The many species of wheat make up the genus Triticum, part of the Poaceae or Gramineae family, which includes other cereals such as corn, barley, rice and rye. Cereals are grasses cultivated for the edible components of their grain (botanically, a type of fruit called a caryopsis), which, when ground, forms the basis of our diet.
Soft wheat or Triticum Aestivum, which is used to produce flour, grown mainly in warm and temperate regions. Their grains, when broken, show a difference in texture between the harder edge and the starchier centre. Their content in starch, fat, iron, phosphorus and vitamin B is higher than in durum wheat.find out more
Durum wheat or Triticum Durum, mainly used to produce wheat semolina and then pasta in Europe, is grown in drier areas. The appearance of the interior of the grain when it is broken is crystalline and uniform. It features a higher proportion of protein, water and calcium than soft wheat.find out more
Soft wheat can grow in most parts of the world, except in tropical areas. The flowering plant produces spikes, and their seeds are called kernels or grains. Depending on the cultivar or agricultural variety, the shape of the grain, its starch and protein content vary as can its color.
The wheat spikes or ears attached to the plant, as found in nature, cannot be ground by the mills, but need reaping, threshing, gathering and winnowing, which the modern combine harvester is able to do in a single process. Once this is done, the grain is ready to enter the mill, where it will be checked and cleaned several times before being ground.
The soft wheat grain has different layers, each with a different composition.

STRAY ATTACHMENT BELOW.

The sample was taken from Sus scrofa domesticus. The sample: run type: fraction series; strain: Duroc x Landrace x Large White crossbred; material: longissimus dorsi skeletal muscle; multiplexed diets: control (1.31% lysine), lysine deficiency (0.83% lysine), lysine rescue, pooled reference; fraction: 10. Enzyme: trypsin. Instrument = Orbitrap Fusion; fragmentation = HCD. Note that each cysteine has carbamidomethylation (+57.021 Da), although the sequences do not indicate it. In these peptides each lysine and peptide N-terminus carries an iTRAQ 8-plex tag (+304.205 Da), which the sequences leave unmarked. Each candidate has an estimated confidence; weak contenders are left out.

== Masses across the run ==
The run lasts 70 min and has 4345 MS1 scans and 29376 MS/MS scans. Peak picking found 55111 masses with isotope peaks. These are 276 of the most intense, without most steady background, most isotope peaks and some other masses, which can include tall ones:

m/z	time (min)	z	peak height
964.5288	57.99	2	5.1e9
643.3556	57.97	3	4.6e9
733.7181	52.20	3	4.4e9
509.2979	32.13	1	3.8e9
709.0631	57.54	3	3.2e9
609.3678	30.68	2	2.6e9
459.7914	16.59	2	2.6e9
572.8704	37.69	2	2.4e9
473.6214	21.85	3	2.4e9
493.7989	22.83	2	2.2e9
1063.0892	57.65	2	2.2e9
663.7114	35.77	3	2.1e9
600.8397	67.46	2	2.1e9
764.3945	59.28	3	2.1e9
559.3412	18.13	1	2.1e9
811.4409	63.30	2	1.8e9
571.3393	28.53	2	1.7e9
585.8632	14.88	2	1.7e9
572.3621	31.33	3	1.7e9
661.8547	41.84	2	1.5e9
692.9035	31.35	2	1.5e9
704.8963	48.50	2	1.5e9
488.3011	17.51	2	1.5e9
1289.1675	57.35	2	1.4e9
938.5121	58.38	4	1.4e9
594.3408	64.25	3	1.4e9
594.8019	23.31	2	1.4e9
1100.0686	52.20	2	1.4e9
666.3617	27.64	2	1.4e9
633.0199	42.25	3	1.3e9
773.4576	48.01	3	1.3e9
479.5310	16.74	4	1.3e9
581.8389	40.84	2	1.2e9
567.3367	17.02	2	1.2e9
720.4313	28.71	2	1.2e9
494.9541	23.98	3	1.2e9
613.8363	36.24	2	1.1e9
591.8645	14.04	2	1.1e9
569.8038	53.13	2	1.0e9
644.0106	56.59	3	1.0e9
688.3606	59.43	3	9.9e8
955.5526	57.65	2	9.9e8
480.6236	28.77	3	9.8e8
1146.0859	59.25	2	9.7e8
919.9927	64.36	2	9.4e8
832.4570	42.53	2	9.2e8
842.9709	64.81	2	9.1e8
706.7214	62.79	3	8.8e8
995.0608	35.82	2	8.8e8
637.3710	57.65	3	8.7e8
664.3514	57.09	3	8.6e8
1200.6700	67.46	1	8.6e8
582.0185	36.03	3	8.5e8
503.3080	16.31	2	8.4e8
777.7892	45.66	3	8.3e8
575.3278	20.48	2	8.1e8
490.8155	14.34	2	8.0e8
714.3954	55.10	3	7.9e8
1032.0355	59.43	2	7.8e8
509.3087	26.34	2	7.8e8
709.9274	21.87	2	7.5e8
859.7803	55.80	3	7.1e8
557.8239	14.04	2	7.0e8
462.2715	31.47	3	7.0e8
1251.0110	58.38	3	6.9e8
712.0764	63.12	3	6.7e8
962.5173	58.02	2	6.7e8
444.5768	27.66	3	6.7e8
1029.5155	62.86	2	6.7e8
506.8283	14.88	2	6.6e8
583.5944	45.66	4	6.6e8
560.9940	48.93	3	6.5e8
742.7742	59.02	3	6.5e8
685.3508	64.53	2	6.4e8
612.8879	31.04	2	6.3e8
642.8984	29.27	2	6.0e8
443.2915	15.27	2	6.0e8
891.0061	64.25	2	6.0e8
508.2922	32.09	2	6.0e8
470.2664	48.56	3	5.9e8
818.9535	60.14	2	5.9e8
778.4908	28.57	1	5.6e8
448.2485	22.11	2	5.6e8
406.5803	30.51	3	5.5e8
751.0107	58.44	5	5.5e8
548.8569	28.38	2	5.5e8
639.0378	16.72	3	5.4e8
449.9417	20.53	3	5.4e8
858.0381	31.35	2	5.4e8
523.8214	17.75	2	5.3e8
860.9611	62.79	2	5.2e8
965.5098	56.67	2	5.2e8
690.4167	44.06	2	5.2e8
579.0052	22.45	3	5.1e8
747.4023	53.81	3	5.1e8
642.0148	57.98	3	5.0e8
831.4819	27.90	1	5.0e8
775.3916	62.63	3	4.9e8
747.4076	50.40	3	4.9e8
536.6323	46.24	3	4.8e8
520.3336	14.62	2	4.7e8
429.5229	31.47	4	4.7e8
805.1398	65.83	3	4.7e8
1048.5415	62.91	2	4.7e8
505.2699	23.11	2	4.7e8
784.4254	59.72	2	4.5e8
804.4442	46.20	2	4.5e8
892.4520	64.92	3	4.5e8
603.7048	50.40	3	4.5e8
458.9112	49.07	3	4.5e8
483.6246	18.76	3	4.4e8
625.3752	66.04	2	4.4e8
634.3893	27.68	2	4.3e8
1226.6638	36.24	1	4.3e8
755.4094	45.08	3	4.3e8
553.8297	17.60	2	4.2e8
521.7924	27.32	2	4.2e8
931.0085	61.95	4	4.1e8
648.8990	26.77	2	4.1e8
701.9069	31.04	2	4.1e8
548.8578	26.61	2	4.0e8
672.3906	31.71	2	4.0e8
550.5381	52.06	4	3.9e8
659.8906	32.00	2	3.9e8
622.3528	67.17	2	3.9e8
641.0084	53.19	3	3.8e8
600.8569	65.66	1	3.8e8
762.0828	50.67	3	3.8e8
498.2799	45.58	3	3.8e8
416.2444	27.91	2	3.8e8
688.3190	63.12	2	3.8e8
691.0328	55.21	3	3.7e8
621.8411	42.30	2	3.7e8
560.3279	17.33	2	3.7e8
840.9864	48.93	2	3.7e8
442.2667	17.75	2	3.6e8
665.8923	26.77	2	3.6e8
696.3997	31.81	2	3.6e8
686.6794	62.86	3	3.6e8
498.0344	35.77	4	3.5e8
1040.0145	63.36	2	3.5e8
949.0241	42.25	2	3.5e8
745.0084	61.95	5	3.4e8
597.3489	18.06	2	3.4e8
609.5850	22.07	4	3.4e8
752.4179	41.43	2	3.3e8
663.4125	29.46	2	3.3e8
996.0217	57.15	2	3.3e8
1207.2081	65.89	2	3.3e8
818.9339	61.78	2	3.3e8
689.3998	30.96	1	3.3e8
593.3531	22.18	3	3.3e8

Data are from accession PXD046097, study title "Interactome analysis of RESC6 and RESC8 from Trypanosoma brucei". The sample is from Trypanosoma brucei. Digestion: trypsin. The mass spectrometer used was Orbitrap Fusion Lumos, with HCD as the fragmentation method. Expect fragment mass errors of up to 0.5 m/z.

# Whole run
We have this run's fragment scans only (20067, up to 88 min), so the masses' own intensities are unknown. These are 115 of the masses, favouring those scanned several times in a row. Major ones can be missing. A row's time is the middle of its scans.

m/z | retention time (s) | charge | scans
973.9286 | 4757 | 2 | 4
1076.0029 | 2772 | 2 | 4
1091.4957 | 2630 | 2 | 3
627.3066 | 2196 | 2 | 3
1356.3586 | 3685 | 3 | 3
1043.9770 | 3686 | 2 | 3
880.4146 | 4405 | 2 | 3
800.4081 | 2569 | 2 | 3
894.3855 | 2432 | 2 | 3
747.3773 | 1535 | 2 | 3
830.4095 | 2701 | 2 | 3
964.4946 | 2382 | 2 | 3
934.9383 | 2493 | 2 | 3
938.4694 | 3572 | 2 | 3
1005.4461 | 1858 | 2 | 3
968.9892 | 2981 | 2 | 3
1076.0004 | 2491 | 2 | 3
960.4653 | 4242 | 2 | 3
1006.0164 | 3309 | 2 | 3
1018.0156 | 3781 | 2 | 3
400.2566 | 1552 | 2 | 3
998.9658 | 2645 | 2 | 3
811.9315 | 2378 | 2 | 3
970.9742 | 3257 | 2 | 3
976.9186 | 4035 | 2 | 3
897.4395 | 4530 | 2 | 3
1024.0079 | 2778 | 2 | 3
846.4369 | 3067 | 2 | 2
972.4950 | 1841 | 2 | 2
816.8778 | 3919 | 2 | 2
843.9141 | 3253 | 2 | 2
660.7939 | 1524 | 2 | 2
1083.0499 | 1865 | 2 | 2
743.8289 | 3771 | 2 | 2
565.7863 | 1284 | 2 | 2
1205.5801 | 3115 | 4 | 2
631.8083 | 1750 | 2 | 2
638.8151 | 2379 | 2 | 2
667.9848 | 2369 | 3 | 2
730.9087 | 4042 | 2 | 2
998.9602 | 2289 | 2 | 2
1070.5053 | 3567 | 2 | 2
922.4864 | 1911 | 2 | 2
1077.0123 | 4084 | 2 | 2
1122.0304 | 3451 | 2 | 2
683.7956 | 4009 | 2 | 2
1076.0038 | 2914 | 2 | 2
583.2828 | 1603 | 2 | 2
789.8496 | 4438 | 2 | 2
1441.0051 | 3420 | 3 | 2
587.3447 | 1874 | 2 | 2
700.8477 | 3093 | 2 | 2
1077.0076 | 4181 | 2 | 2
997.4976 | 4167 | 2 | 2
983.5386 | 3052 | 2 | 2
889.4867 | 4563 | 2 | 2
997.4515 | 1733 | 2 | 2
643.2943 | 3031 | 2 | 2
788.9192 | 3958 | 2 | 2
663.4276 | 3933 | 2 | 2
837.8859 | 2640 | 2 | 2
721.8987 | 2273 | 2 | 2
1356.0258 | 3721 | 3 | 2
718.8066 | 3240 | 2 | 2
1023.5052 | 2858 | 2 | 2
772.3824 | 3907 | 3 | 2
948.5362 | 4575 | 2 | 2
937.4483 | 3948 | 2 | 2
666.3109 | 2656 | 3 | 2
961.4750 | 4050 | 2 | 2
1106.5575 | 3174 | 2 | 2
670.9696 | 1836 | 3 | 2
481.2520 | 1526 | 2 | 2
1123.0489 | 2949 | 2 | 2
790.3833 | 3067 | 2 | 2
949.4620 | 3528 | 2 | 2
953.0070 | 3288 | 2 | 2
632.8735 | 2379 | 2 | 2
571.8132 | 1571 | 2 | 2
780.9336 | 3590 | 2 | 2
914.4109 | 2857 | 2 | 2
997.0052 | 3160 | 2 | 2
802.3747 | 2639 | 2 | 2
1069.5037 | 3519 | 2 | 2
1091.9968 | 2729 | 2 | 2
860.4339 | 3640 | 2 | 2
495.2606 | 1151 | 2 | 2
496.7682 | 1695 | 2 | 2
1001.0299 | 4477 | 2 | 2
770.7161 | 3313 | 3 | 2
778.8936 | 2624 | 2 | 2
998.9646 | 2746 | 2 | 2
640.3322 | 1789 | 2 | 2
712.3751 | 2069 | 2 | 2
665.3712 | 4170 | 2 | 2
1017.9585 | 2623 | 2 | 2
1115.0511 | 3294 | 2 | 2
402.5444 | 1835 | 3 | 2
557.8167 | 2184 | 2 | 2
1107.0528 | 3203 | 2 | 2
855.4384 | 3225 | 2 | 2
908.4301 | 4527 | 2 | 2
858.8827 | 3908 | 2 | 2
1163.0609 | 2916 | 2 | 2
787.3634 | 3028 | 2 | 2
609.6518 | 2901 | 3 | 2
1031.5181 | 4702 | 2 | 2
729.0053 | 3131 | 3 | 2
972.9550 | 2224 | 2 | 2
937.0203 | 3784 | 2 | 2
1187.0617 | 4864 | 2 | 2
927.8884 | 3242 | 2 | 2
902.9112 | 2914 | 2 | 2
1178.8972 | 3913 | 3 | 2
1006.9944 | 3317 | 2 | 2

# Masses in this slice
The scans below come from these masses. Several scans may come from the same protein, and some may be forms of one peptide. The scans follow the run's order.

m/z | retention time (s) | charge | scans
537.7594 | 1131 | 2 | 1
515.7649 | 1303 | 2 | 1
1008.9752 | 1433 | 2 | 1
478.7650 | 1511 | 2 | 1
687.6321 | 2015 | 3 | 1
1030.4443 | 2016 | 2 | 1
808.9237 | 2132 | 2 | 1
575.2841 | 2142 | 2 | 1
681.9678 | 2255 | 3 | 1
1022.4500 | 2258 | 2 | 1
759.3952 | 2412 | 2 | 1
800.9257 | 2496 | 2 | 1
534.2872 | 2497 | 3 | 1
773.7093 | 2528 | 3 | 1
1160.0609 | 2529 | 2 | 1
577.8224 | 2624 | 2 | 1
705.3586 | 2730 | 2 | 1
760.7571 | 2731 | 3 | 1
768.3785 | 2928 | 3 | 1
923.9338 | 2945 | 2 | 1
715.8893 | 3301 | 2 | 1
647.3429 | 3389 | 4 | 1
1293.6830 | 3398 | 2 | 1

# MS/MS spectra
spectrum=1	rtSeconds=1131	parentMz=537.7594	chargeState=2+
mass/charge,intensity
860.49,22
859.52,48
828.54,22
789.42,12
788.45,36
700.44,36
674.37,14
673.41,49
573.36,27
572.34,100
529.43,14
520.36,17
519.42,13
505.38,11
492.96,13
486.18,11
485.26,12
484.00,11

The bran, which makes up about 14.5% of the wheat grain, is in turn made up of 7 superimposed layers. It is very rich in fiber, especially cellulose and lignin. The content of phosphorus, potassium and magnesium is also higher in the bran. Most antioxidants of the wheat grain are associated with the bran.
The aleurone layer is the outermost layer of the endosperm and is about 7%-8% of the grain; it is often separated from the endosperm during the milling process. It is a very rich source of vitamins.
83% of the grain consists of the starchy endosperm. It contains the greatest share of protein, carbohydrates and iron, as well as the major B vitamins, such as riboflavin, niacin and thiamine. It is also a source of soluble fiber.
The germ is the embryo of the seed and makes up about 2%-3% of the grain. It is rich in nutrients such vitamin E, folate, vitamin B (Niacin, Thiamine, and B6), as well as potassium, magnesium, phosphorus, iron, calcium, zinc and selenium. Wheat germ is also an excellent source of unsaturated and polyunsaturated fats (omega 3 and omega 6).
Durum wheat is the hardest of the various classes of wheat—the word durum comes from Latin, meaning “hard”. It also has a slightly golden hue which it imbues to anything made from it.
Durum wheat grain is predominantly used to make pasta in large industrial plants. The hard grain is ideal for milling into semolina which in turn is mixed into a stiff dough under vacuum and then extruded through dies under high pressure to form pasta of various shapes. The pasta is usually dried under closely controlled conditions before packaging. Pasta is a relatively simple food in that it is composed of few ingredients, principally wheat semolina. As a consequence, pasta quality is largely determined by the grain quality.
Durum wheat is dense and high in protein and gluten. That is why it is ideal for making semolina for pasta. It is also used in bread.
But it is important to get out the specks – to separate the bran from the semolina – and this takes a special process.